Spotlight: We shine the light this week on Bob Selden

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Photo of Bob SeldenBob Selden says training is the best job in the world. He talks to TrainingZone.co.uk about his personal challenges and making people look good.

Name: Bob Selden

Age: 65

Job title: Managing director, The National Learning Institute

Brief description of the job that you do:

Design, develop and implement management development processes for organisations. Facilitate on leadership programs at The International Institute for Management Development in Lausanne and The Australian Graduate School of Management in Sydney. I'm also a prolific writer having written over 60 articles on leadership and management and have just published my first book 'What To Do When You Become The Boss'.

1. Why did you become a trainer?

By mistake! I was working in a bank in a specialist field (foreign exchange) and they wanted someone to train others in what I did. I got involved, 'hooked' would probably be a better word, and then at the age 34 went on to graduate with a Psychology degree.

2. What do you love best about your job?

It's the best job in the world. I love to help people develop to their full potential. I had a manager once (who later became my mentor) who explained to me that my aim as a trainer should be to 'make other people look good'. As a high achiever and always wanting to produce or achieve goals for myself, that advice was a real challenge to accept. However, over the years, his advice has now developed into my personal credo that goes something along the lines of: 'Learning is about seeing things from a different perspective. My role is to help people improve their vision'.

3. What do you find most challenging?

Trying to get everything I would like to do done in the time I have available.

4. What's the best advice that you would give to someone new to training?

Two things, the first is to specialise. Particularly when one first starts out. If you are working for yourself, it is very tempting to take on jobs for the money and worry how to do them after winning the work. There's an old saying that 'you are only as good as your last job/project/assignment'. Find something in your area of expertise that you like and then become an expert – research it to death. Become known as a person to whom other people turn when they want to know about your specialist area.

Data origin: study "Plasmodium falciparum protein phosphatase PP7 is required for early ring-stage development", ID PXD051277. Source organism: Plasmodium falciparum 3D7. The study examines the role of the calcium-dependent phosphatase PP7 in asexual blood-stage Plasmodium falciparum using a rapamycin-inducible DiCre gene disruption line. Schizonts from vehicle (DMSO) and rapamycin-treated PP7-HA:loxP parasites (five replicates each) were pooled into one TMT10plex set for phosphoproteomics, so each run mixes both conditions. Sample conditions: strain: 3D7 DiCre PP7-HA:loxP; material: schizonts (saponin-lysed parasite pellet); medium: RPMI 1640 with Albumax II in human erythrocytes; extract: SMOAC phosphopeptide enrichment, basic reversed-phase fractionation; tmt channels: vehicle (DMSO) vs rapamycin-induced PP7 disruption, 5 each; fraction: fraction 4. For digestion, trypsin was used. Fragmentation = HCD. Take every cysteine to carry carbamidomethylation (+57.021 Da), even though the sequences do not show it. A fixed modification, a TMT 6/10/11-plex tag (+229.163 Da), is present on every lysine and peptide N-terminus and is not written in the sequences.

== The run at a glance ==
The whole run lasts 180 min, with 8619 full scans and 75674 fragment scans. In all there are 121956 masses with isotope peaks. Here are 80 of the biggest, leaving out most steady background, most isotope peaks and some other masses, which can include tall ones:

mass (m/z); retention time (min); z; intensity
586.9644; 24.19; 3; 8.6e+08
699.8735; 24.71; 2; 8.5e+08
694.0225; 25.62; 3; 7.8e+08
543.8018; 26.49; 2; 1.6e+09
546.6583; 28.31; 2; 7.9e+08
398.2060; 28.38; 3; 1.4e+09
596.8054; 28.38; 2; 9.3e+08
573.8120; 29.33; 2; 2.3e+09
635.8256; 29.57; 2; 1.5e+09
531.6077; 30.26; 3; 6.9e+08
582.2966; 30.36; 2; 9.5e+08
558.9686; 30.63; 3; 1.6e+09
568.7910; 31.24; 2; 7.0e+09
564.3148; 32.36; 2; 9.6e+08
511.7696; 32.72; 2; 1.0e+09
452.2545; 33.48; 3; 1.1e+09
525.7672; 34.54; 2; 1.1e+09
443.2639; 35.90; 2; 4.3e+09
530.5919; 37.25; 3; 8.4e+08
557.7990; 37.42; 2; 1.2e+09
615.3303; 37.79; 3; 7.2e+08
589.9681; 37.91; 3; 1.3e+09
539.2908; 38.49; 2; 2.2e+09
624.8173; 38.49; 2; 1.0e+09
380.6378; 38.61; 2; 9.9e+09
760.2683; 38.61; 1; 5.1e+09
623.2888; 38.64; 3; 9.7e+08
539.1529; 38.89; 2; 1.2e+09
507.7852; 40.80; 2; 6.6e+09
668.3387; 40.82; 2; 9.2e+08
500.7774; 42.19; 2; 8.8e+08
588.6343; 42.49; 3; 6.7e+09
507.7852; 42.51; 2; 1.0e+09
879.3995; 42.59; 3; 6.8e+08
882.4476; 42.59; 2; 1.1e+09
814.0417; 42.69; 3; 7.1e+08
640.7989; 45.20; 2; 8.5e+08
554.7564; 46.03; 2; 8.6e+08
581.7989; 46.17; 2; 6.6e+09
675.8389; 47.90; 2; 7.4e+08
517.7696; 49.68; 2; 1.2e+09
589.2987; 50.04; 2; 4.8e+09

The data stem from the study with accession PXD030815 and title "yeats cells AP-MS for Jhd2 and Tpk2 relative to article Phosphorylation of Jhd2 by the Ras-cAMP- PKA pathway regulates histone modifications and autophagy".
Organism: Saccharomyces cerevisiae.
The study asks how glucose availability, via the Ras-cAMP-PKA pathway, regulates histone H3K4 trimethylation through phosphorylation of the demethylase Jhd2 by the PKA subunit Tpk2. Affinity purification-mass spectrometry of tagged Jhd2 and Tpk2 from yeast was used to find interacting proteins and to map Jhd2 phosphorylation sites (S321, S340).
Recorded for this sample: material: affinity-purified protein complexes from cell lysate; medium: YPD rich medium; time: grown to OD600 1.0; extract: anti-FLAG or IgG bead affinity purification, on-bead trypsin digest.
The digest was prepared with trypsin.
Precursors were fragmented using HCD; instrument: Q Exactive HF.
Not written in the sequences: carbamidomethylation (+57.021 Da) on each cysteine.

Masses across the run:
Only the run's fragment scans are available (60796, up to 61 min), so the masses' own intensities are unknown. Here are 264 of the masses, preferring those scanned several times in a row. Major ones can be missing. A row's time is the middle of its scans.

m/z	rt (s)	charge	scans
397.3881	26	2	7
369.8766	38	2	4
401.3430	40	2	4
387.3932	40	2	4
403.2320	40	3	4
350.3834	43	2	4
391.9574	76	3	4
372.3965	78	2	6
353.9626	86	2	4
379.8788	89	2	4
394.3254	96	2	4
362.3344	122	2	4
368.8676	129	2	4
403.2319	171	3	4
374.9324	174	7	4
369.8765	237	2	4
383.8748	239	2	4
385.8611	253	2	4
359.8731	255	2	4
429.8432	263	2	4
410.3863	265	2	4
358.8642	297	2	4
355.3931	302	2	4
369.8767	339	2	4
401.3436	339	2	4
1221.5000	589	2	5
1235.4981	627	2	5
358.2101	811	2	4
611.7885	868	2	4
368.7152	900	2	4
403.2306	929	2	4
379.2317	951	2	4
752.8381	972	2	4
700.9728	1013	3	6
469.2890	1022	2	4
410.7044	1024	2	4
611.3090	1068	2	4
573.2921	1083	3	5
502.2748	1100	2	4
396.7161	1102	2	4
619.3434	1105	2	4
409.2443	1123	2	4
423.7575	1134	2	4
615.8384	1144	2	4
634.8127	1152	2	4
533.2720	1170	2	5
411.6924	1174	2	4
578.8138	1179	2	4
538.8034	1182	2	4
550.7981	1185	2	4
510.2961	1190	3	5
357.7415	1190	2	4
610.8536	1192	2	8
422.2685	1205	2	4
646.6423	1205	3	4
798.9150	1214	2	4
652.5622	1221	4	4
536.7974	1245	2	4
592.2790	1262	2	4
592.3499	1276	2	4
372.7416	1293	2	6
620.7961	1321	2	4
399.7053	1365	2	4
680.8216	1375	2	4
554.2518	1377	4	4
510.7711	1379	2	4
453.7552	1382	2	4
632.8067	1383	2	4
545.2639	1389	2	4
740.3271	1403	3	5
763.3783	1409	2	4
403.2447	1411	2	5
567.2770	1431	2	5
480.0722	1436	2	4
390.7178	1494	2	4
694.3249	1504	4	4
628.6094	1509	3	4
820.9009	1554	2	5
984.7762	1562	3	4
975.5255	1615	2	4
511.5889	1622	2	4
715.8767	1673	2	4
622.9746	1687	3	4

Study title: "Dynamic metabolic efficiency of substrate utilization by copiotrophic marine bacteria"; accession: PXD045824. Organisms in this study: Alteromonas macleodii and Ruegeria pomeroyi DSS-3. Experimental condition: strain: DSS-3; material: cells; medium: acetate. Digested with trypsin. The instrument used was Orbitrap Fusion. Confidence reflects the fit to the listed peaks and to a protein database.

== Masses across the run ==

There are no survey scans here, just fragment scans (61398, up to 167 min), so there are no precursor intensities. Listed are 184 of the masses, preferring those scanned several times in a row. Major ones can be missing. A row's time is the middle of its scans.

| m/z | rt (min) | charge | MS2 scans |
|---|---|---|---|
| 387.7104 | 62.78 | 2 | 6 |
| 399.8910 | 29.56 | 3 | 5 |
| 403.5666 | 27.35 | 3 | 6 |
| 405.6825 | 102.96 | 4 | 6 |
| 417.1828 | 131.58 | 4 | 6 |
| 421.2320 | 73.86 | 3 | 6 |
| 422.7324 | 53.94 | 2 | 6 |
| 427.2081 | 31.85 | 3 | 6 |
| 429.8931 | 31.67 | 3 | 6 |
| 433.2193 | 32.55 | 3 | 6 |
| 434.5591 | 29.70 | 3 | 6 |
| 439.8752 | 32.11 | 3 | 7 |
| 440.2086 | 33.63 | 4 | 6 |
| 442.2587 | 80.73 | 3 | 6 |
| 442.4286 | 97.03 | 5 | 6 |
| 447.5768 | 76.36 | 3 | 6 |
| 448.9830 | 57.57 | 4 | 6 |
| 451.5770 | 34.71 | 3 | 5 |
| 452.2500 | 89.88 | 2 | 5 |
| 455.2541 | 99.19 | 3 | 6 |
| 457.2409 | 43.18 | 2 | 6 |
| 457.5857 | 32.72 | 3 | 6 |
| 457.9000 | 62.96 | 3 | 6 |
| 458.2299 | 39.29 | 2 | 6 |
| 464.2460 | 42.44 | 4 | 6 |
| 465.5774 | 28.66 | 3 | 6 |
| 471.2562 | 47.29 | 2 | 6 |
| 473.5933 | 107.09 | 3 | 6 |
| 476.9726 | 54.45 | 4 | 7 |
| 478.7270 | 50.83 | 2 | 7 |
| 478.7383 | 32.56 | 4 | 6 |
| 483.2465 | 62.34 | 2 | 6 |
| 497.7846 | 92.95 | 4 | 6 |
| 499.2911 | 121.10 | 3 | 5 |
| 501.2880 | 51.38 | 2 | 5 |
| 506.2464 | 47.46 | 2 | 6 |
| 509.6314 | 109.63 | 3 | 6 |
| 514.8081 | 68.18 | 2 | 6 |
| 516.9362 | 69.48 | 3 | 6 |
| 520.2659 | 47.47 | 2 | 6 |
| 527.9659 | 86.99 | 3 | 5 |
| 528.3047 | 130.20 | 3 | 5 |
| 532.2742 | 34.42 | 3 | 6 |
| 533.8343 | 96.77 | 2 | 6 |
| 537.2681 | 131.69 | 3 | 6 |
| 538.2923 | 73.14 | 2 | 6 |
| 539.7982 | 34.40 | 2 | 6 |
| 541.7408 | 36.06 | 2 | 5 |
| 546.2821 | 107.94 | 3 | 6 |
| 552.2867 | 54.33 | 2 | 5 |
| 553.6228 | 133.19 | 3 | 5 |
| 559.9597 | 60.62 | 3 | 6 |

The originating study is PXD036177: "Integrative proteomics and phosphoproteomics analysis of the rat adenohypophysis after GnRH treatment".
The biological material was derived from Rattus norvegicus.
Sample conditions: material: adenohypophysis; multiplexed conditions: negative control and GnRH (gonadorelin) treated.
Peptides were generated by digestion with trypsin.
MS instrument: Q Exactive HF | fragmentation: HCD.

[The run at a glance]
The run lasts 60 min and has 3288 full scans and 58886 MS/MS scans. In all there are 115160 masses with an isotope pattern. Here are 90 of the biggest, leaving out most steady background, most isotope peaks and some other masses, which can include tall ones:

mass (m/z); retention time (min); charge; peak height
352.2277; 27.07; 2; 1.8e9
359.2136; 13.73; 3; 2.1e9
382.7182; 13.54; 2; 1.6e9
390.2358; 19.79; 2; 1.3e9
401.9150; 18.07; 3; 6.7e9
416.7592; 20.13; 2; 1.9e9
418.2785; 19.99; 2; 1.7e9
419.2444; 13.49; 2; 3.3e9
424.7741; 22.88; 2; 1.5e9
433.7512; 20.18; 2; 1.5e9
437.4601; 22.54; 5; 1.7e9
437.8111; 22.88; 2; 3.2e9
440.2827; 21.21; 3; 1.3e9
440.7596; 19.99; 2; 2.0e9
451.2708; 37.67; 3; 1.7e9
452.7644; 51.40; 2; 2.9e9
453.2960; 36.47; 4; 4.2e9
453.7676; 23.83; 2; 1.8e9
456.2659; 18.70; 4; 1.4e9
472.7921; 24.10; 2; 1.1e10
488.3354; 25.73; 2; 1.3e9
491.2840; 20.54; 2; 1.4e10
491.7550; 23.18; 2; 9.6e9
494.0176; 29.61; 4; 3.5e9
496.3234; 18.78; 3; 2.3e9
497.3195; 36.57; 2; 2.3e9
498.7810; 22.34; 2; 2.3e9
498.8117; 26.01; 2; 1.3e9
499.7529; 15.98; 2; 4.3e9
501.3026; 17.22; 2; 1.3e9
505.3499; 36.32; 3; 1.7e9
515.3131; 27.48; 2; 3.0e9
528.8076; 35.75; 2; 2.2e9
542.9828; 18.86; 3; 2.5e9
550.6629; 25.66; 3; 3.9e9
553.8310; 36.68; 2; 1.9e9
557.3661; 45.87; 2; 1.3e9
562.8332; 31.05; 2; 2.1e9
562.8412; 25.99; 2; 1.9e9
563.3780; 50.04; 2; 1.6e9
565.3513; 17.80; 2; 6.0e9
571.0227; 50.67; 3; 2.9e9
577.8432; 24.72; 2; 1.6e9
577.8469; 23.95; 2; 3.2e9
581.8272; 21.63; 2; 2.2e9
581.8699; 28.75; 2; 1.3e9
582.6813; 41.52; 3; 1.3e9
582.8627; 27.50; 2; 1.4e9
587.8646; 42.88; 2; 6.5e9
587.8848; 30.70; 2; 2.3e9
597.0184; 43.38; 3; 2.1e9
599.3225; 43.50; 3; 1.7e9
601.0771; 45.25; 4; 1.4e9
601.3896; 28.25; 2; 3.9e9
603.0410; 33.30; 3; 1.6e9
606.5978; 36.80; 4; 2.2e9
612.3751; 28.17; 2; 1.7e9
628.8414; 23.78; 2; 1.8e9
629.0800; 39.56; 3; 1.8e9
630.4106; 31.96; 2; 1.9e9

Secondly build your network. There are many books and articles on this, but the advice I would give is to build your network by freely offering your help and advice to others.

5. What's the best advice that's been given to you that has helped you in your career?

To think 'what's in it for the other person, not me?' Putting the needs of others first, ensures that you will be great at helping others develop.

6. How do you see management developing over the next few years?

As organisations realise the enormous cost of staff turnover to their business, the wheel is starting to turn again in favour of providing ongoing development for their people. For management development, this means implementing longitudinal processes rather than training events. Greater emphasis will also be placed on the learning style of participants and diversity of learning experiences rather than a 'one size fits all' solution.

7. What's the best career help book that you've ever read?

A book that I still keep going back to is 'People Skills' by Robert Bolton. Invaluable in learning about working with people.

8. What's the best event within the training community that you've ever attended?

I have to say that the programme I currently work on, Mobilizing People (two-week residential) at the International Institute for Management Development in Lausanne is the best that I have experienced. Now I know that was not the point of the question, but as a coach on that program, working intensively with a group of seven or eight people for a fortnight, pushes me to strive to be the best that I can be. Each time I do it, I learn more about myself.

9. Who do you think is the most inspirational member of the training community and have you ever met them?

Thiagi, or to give him his full name, Sivasailam Thiagarajan. He is the most creative and inspirational trainer/coach/facilitator/learning designer I know of. I was fortunate to attend a half day workshop of his in Sydney a few years ago.

10. What else would you like to share with our readers?

Always keep learning. No matter how experienced you become, there is always something new out there. Make a point to undertake at least one personal development experience every 18 months.

Read the last Spotlight, on Clive Shepherd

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